Semen Frank on Tolstoj

This paper proposes to examine the evolution of Semen Frank’s (1877–1950) views on Tolstoj, from his earlier “Vexi” period to the last expansive essay he wrote on Tolstoj in 1933. Such a tactic will be fruitful in bringing out the reasons which made Frank consider Tolstoj an enduring moral model for the twentieth century.

Why is this important? Frank approached Tolstoj’s moral canon as an interpretive task, one which the Russian intelligentsia was obliged to fulfil. With a special angle on literary creativity taken early on in his career, Frank reiterated that the way Russian intelligentsia, the germ for wholesome organic socium, fulfills its interpretative task in understanding Puškin (“O zadačax poznanija Puškina”), Dostoevskij, or Tolstoj will define its potency and value. In the earlier essays, Frank “deconstructs” Tolstoj’s teaching, a critical period which I propose to call “from adulation to valuation.” He imputes to Tolstoj a narrow “moral utilitarianism” and simultaneously an infectious “ineffectiveness” of his religious teaching to the intelligentsia. In the later essays, he reconfigures the tasks of intelligentsial self-identification for which Tolstoj emerges, reinterpreted, as a new moral beacon in the dark spaces of nepostižimoe. This period may be called “from valuation to initiation”: the very way to approach Tolstoj is a rite of passage, the inhalation of the life-saving essence.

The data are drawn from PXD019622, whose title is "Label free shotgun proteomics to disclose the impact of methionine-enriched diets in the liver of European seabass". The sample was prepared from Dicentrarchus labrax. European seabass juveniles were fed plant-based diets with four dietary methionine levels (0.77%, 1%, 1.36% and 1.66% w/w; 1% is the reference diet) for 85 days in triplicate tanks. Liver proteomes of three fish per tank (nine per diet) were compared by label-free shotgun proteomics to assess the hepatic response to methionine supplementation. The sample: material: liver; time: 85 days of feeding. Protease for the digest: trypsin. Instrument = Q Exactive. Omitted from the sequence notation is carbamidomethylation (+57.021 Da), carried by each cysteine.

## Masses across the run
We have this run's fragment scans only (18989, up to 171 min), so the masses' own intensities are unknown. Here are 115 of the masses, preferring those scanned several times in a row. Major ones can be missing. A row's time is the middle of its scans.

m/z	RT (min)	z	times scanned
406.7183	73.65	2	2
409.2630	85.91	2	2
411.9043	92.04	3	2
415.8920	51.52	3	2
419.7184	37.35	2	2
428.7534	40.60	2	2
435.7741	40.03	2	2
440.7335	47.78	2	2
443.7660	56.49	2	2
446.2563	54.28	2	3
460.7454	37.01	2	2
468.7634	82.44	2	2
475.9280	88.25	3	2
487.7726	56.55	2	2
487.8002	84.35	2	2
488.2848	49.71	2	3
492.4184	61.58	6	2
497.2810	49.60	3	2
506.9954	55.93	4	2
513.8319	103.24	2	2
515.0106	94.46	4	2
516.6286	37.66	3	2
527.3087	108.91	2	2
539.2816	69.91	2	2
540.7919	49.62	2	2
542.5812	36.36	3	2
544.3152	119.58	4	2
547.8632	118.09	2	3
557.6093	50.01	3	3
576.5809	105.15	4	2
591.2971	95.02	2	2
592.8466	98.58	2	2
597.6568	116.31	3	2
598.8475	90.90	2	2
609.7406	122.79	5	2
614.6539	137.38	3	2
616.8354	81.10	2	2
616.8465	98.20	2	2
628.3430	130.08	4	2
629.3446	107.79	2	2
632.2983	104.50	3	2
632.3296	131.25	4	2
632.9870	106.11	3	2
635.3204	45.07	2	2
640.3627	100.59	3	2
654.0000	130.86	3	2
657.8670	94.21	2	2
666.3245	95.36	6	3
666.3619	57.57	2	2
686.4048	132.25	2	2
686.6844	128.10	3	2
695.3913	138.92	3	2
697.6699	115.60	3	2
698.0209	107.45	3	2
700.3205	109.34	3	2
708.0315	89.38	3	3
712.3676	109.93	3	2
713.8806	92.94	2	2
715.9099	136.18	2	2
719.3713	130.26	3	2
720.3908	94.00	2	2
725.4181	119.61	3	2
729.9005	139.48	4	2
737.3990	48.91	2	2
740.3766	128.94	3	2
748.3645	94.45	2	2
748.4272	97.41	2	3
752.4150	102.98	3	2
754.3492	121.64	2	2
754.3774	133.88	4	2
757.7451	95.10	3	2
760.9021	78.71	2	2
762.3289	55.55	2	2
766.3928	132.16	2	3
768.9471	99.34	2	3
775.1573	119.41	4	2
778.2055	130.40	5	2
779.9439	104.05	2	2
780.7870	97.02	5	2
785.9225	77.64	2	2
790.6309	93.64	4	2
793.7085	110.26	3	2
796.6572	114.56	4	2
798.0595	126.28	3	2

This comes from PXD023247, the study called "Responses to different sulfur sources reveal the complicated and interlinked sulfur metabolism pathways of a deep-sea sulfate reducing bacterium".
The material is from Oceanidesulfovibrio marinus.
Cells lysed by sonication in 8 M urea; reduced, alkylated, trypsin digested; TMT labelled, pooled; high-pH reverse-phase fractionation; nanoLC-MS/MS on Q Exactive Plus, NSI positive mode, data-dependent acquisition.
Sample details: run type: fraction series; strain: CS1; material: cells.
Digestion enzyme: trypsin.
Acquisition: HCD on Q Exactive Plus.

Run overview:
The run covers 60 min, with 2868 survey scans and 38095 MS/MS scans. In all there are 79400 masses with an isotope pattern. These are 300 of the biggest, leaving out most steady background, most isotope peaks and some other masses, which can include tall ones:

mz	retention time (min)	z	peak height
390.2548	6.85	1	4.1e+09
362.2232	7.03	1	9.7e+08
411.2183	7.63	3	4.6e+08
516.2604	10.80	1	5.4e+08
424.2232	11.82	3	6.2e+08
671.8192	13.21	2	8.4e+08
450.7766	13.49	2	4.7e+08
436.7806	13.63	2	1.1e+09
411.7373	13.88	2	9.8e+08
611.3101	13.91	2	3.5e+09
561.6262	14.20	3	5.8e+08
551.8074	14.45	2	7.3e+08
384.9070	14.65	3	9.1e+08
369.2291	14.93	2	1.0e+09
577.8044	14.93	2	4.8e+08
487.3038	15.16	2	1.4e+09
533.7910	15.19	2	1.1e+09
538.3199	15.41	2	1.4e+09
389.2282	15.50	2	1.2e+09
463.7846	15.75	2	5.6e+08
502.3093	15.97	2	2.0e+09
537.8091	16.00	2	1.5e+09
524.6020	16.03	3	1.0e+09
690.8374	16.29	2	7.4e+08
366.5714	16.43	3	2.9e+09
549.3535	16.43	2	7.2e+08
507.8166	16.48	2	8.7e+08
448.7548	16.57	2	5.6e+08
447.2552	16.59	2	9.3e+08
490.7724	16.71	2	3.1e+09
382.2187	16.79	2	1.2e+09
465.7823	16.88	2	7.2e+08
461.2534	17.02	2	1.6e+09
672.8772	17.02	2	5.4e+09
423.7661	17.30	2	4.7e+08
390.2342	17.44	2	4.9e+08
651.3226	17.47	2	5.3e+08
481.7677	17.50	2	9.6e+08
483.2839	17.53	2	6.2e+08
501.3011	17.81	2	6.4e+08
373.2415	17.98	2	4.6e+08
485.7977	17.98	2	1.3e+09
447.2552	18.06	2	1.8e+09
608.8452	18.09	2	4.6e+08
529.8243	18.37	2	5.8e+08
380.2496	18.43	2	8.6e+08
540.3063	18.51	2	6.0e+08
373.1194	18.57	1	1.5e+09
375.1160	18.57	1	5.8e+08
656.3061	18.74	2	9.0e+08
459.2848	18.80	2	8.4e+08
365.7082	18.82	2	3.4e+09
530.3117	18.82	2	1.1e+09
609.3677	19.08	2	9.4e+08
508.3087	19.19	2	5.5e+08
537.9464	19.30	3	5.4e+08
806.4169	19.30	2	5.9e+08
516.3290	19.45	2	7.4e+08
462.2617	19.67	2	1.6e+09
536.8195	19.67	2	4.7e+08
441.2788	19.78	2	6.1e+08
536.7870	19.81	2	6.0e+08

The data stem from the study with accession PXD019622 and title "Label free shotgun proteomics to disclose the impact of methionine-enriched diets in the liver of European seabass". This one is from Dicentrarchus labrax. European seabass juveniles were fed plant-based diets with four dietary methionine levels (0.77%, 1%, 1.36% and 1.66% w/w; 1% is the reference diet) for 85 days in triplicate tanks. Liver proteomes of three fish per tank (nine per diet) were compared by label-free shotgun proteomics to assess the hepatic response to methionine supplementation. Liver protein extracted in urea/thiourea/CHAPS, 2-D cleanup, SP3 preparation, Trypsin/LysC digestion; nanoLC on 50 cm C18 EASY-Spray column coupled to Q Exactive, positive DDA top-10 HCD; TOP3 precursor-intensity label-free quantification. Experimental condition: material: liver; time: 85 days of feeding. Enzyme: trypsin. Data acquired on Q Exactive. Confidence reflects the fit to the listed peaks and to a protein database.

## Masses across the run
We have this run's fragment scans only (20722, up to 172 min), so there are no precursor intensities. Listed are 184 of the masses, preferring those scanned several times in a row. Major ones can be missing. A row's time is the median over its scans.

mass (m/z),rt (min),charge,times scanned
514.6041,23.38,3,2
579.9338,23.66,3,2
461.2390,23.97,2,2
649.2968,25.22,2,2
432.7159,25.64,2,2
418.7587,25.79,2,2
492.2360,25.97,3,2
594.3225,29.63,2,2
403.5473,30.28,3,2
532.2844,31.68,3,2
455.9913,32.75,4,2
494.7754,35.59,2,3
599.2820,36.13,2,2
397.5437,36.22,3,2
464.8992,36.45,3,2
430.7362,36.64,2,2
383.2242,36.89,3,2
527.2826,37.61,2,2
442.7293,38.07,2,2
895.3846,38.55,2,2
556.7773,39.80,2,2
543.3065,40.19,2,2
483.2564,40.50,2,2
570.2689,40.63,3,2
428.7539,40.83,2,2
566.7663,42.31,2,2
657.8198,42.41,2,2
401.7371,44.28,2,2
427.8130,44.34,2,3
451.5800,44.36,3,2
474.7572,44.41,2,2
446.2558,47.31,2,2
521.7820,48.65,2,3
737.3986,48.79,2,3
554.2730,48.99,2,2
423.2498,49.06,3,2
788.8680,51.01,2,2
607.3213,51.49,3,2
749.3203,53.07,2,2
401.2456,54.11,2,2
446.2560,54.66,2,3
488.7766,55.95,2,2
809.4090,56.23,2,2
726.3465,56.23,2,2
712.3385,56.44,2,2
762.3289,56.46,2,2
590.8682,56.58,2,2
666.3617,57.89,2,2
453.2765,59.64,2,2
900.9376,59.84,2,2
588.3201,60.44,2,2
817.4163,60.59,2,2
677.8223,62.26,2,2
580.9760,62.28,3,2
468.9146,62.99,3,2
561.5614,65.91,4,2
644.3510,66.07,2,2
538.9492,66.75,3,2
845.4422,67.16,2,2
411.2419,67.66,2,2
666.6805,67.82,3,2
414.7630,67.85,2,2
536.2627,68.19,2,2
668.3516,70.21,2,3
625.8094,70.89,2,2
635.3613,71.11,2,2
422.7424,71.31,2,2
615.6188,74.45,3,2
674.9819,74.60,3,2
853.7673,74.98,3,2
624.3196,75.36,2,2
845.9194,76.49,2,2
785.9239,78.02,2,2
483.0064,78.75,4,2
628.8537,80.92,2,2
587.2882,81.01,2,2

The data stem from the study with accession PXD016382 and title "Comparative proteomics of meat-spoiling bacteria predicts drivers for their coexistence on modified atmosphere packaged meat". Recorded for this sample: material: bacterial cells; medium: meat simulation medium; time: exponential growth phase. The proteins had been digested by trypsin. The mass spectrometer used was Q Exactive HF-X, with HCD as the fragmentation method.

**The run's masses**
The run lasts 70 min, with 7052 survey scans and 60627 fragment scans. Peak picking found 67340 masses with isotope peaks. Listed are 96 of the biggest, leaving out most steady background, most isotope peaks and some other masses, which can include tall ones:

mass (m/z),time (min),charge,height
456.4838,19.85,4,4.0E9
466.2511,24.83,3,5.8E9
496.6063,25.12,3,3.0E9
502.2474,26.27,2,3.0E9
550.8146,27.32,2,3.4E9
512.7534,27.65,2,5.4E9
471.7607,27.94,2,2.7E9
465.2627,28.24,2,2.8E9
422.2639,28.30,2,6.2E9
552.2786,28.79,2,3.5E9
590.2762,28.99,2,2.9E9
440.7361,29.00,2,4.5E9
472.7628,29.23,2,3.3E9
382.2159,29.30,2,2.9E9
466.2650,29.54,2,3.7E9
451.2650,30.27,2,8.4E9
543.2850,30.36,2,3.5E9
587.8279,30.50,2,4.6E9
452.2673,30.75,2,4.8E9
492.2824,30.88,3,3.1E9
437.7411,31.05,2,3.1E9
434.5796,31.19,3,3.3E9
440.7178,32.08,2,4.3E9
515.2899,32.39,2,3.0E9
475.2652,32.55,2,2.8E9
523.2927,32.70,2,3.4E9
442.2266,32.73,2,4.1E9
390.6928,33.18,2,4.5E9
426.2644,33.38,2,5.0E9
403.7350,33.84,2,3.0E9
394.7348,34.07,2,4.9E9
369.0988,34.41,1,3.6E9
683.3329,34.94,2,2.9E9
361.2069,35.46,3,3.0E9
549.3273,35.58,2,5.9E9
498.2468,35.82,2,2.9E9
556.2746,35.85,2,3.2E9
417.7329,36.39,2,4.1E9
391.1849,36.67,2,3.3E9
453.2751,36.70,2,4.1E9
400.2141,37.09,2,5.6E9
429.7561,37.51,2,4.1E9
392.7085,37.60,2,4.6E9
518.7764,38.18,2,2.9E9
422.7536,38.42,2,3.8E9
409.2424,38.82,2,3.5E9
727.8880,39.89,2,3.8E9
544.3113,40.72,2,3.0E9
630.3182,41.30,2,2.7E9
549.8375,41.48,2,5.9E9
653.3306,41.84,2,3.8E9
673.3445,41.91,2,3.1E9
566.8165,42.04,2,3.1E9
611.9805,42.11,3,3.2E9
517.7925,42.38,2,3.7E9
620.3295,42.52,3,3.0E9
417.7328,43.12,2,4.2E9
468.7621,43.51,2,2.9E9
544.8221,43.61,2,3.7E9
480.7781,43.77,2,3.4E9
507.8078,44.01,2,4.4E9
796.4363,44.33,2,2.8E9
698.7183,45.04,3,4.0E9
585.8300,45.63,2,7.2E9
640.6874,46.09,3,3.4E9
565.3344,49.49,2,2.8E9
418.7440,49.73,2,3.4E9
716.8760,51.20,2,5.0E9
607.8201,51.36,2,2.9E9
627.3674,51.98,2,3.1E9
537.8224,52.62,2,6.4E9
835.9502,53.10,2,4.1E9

In the late 1900s–1910s, according to Frank, the incense burnt to Tolstoj was a smoke screen that the intelligentsia erected to hide from moral responsibility pressed upon it by Tolstoj’s teaching. Of most interest here is Frank’s “Nravstvennoe učenie L. N. Tolstogo” and “Lev Tolstoj i russkaja intelligencija,” both of 1908. As it would be to the investigator of “ethical thought” (ètičeskaja mysl′), conscience to Frank is the result of a highly developed “[new] religious consciousness.” Of what worth, asks Frank, is a moral prophet of primitivist leanings (like Tolstoj) in modern society, torn between political wars and individual anarchy. Frank is primarily intrigued by why Tolstoj’s teaching can be rejected but never efficiently refuted, not even by strong critics like Vladimir Solov′ev. Frank’s goal is to elicit glimpses of individual conscience in Tolstoj’s readers by exposing the complex meanderings of Tolstoj’s “oproščenija.” He explains that critics of Solov′ev’s type fail to notice how Tolstoj’s highly principled method fulfills two of most impossible tasks: 1) the exposure of a prevalent social ethical value (by exploiting it exhaustively as a dogmatic premise) and 2) the pushing forward of an individual value (by denying any compromise of premise with instance). Tolstoj’s absolute non-violence releases an instance to “grow” under its own specific moral duress and thus encourages moral individualism. Tolstoj’s “fruitful individualism” [plodotvornyj individualizm] is an instance of “novoe religioznoe soznanie,” and his preaching is the word of a new type of religious thinker. “Pamjati L′va Tolstogo” (1910) is a eulogy for the self-hater Tolstoj (“chužd ljubvi”), who accomplished the zaraženie dobrom which he preached. “Tolstoj and Bol′ševism” (1928) is the jealous and anxious account of the reception of Tolstoj in the Bol′ševik Russia on the eve of his centennial jubilee. Tolstoj’s moral and religious dogmatism (especially neprotivlenie) is seen here as a bedrock against the monopoly that Bol′ševik dogma is trying to establish over art, and the hatred that this art is being forced to serve. Finally, “Lev Tolstoj kak myslitel′ i xudožnik” (1933) recalls Tolstoj’s moral authority at a time when humanity was taking another fatal step in its descent to total satanization. The essay eulogizes and deifies Tolstoj into modern Godmanhood (not without cause, Vladimir Solov′ev’s other coinages vseedinstvo and predčuvstvie velikoj istiny are directly invoked). As the summation of Frank on Tolstoj, this essay is a sophisticated contribution to the landscape of tragic disjunctions that marked the interwar period. Tolstoj is placed into context of Russian and European existentialism and embodies the tragedy of an unattained “ontologically-anchored goodness.” In him, the tragic dichotomy of “life” versus “goodness” finds its most vivid representative, but his mighty leanings towards “goodness” are likewise most vivid representations of the “obižennoe bytie čeloveka.” Tolstoj’s moral message, in Frank’s analysis, is not a vehicle of choking indoctrination. Critically assessed and applied, it can serve, Frank insists, as a rescuing antidote to violent enforcements of one-sided and detrimental truths.